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Why do Brass Instruments Have at Least Three Valves?

By In Uncategorized On November 13, 2017


A brass instrument is just a long piece of plumbing (or tubing) coiled up for compactness.  In the photo you can see a trumpet, stretched out so that its tubing is mostly straight.  You can also see a coiled up flugelhorn.  The tubing in both instruments is the same length, but the flugelhorn is lots easier to carry and play.  Most brass instruments are coiled for convenience.

The player of a brass instrument buzzes his or her lips into the tube, to start the air column in the tube resonating.  That resonance is the note you hear coming out of the bell.  Longer tubes play lower notes.

Without Valves You got Yourself a Bugle

So, without valves, a brass instrument is a tube with buzzing lips at one end and the whole world listening at the other.  That kind of tube can only play a few notes.  If the tube is tuned to Bb, here are the first 9 of those notes (from low to high):

Bb – F – Bb – D – F – Ab* – Bb – C – D

*This note is very flat.

Those notes, known as the harmonic series, cover a little more than two octaves.  The harmonic series continues upward, but many of the higher notes are badly out of tune.  In the early days of brass instruments, without valves, they could only play those few notes.

Valves Expand the Range of the Horn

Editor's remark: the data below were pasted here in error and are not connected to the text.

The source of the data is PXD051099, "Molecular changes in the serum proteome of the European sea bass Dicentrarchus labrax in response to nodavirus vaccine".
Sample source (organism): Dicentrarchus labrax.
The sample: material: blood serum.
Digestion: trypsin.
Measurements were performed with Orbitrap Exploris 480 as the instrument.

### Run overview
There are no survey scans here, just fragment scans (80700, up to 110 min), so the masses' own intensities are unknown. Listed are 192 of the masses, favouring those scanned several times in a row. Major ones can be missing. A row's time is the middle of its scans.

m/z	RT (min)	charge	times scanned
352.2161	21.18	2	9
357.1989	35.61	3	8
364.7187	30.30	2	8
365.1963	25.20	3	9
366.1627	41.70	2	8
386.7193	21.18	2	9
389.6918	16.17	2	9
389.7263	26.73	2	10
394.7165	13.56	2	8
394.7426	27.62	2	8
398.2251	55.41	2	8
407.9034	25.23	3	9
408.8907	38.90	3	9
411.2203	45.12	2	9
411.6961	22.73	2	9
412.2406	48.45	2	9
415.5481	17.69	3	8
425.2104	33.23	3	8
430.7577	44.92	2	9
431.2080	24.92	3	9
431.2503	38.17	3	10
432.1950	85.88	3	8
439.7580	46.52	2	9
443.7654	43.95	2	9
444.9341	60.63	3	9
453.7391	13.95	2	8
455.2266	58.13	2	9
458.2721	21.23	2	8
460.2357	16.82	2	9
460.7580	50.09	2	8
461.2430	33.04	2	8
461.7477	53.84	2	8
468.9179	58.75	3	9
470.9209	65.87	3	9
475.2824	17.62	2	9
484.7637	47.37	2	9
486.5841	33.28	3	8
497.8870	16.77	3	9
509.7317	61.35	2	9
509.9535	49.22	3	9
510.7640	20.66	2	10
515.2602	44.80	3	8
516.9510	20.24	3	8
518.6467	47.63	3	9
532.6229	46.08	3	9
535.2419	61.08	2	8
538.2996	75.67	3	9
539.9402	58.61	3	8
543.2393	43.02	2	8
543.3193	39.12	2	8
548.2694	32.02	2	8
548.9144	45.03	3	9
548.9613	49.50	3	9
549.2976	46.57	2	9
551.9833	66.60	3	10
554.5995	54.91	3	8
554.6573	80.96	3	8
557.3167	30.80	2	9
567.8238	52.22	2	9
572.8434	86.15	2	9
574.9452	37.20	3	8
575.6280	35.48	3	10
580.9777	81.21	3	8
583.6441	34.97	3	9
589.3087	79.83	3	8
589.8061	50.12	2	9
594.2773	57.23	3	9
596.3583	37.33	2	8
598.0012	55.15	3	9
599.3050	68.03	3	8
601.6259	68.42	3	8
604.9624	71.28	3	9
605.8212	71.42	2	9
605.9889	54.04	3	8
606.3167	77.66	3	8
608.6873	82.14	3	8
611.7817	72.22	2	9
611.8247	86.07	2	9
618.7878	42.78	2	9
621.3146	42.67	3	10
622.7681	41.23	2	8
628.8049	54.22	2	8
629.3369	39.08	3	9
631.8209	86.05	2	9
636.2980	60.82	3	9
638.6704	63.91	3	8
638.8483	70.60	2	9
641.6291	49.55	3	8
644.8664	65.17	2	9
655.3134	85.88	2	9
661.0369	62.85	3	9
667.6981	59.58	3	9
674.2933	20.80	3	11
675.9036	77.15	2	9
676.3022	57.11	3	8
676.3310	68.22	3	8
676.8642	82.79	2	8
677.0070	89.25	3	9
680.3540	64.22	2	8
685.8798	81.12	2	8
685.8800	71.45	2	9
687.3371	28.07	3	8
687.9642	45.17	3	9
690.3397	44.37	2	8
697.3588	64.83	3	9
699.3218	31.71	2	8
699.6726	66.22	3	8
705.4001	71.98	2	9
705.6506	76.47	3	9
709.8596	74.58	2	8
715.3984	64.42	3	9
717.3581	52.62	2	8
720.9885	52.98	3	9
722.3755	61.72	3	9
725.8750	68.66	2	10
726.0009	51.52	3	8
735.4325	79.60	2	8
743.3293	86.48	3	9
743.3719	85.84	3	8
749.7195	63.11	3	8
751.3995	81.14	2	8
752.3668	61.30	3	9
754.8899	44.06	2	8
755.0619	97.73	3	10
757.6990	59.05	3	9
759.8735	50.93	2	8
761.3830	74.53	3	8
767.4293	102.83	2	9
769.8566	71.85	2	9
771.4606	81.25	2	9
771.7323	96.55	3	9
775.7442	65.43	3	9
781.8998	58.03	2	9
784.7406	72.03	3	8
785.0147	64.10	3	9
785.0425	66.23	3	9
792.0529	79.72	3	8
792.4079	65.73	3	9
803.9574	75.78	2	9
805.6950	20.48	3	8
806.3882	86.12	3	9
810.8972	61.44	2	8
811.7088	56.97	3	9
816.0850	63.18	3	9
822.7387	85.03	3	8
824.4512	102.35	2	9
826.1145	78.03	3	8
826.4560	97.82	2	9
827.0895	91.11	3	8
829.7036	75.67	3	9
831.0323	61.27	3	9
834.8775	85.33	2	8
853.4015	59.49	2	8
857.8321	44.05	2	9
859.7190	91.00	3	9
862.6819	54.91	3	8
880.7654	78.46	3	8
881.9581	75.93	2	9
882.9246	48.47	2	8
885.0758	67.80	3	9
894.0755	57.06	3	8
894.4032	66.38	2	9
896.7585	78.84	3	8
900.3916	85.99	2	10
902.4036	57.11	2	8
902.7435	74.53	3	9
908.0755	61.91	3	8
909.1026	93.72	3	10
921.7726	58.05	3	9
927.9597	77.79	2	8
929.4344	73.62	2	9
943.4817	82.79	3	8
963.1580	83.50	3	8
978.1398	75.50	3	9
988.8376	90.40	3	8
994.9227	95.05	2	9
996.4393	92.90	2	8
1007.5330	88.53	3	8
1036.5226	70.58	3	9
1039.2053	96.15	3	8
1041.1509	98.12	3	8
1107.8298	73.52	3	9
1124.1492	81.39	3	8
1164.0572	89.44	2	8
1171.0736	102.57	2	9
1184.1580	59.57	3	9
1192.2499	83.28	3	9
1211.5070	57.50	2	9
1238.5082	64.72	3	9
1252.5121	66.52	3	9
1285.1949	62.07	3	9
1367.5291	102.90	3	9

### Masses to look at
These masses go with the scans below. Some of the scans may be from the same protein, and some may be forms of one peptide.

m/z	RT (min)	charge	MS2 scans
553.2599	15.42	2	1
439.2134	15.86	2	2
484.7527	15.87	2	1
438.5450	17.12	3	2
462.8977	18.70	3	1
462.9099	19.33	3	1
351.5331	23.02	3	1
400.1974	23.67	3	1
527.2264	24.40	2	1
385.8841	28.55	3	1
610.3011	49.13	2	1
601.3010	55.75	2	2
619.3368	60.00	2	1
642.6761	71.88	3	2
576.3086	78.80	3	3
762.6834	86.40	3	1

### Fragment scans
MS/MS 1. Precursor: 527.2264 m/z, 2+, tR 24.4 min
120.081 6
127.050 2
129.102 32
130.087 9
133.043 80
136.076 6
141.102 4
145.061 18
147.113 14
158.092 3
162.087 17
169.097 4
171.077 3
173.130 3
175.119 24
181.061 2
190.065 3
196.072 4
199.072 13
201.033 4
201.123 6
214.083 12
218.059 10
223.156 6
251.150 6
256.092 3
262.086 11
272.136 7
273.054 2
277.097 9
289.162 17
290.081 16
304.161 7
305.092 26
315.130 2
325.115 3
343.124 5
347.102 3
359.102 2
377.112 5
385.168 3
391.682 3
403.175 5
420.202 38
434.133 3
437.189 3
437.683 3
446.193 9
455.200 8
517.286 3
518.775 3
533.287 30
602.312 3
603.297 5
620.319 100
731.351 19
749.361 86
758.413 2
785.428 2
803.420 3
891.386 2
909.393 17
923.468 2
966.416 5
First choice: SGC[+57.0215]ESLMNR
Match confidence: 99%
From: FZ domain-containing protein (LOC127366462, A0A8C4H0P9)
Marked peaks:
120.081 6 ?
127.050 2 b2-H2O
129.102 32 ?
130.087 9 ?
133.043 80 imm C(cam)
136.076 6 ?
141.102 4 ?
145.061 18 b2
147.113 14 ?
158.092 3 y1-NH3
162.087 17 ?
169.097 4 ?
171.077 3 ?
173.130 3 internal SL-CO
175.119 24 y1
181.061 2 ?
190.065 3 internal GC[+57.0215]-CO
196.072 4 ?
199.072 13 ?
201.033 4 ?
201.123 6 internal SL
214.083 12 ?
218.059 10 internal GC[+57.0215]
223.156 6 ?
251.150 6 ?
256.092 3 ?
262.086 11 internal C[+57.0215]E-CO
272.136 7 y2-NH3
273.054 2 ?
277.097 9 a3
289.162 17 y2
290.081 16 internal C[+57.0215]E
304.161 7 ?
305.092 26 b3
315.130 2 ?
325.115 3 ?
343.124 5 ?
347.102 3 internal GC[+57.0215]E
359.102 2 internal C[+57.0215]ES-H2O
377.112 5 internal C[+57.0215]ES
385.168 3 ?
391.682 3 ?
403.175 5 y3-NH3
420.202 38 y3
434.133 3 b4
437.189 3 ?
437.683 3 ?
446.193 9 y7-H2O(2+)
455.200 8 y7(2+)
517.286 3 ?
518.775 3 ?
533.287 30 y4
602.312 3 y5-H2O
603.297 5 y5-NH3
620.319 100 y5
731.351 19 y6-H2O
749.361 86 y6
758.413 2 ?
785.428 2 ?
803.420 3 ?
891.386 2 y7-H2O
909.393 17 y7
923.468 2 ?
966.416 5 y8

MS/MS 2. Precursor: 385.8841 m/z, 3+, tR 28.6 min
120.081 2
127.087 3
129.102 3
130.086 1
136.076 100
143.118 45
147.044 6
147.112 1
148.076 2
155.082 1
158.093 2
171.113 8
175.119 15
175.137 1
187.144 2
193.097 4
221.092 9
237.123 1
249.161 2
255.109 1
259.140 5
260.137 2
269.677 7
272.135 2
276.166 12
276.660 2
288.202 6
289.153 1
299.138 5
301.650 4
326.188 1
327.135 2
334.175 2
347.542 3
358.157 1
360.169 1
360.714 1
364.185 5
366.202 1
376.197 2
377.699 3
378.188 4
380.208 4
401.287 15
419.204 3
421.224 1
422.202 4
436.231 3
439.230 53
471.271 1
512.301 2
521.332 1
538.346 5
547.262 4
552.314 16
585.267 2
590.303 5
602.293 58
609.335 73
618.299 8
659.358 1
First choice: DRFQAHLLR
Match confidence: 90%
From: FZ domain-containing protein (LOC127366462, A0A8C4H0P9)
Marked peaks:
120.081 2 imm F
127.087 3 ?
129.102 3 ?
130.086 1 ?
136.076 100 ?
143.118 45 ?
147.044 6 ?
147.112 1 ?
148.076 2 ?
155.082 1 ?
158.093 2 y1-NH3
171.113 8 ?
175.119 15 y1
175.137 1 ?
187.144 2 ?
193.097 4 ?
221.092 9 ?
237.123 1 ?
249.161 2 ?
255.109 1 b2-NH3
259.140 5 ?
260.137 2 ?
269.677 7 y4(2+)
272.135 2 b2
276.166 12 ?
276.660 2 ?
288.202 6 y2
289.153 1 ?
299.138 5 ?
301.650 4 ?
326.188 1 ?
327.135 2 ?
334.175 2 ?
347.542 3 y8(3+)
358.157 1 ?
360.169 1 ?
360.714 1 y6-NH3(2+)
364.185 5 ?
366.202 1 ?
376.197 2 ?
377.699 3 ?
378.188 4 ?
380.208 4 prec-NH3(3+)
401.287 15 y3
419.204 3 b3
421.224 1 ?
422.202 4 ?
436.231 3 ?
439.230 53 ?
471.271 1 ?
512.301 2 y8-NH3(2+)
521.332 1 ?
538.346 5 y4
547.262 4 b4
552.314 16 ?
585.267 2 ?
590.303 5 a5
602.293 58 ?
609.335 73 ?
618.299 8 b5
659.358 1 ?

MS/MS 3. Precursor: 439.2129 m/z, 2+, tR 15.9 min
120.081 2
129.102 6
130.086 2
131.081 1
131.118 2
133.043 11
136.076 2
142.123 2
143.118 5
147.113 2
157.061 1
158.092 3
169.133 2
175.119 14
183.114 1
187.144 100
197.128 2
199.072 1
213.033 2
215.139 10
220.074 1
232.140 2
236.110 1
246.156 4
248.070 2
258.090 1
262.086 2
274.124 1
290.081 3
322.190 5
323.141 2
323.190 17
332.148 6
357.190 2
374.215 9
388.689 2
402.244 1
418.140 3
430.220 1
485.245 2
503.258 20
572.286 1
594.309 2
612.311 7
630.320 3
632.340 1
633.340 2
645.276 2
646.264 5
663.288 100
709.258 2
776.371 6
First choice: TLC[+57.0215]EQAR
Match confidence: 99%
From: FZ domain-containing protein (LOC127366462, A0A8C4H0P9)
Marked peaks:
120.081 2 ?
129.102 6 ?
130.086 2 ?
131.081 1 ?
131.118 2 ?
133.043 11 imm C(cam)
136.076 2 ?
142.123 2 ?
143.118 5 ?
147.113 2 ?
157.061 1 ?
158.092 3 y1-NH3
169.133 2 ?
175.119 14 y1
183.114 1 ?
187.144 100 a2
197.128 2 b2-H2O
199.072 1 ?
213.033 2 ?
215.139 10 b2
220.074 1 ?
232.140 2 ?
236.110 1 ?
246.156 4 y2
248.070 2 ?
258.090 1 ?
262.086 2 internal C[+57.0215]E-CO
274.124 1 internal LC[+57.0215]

The valves let us play the notes in between the notes of the harmonic series.  The idea is to make the tubing longer so that the notes will be lower.  When you lengthen the tubing, all of the notes in the harmonic series go down by the same amount.  So if the low Bb goes down to A when the valve is depressed, then the F goes down to E, the next Bb goes down to A, and so forth.  The whole series drops a half-step.

Look again at the flugelhorn picture.  Each valve has a loop of tubing.  Depressing the valve adds that loop of tubing to the pipe, making the pipe longer and making the notes lower.  So every valve allows lower notes, and pressing two or three valves allows even lower notes.

Making Rhyme and Reason out of Valves

How do we fill in the gaps in the harmonic series?  In the harmonic series, the biggest interval between adjacent notes is between the low Bb and the low F.  That interval is a perfect fifth, which is seven half-steps.  So to get all of those notes in between, we need to add tubing that will lower the note by 1, 2, 3, 4, 5, or 6 half-steps.  It turns out that we can do this with three valves, but not with any fewer.  And if we can get all of the in-between notes in this biggest interval, we can get all of the other in-between notes too.

Looking again at the flugelhorn, you can see that the middle valve has the shortest loop, the first valve a bit longer, and the third valve the longest loop.  The middle valve drops the pitch by 1 half-step, the first valve drops it by 2 half-steps (a whole step), and the third valve drops it by about 3 half-steps (a minor third).  So starting on the lowest F and going down, we can get the following notes of the chromatic scale:

No valves down, F;

Middle valve down, 1 half step, E;

First valve down, 2 half steps, Eb;

Valves 1 and 2 down, 3 half steps, D;

Valves 2 and 3 down, 4 half steps, Db;

Valves 1 and 3 down, 5 half steps, C;

Valves 1, 2, and 3 down, 6 half steps, B.

Finally we’re just one half-step above the low Bb in the harmonic series, which we can hit with no valves down.  As added value we get more notes below the low Bb, all the way down to E.  Some brass instruments have 4 or more valves to extend this low range even lower.

Contributed by Michael Foster, NHIMA Board of Directors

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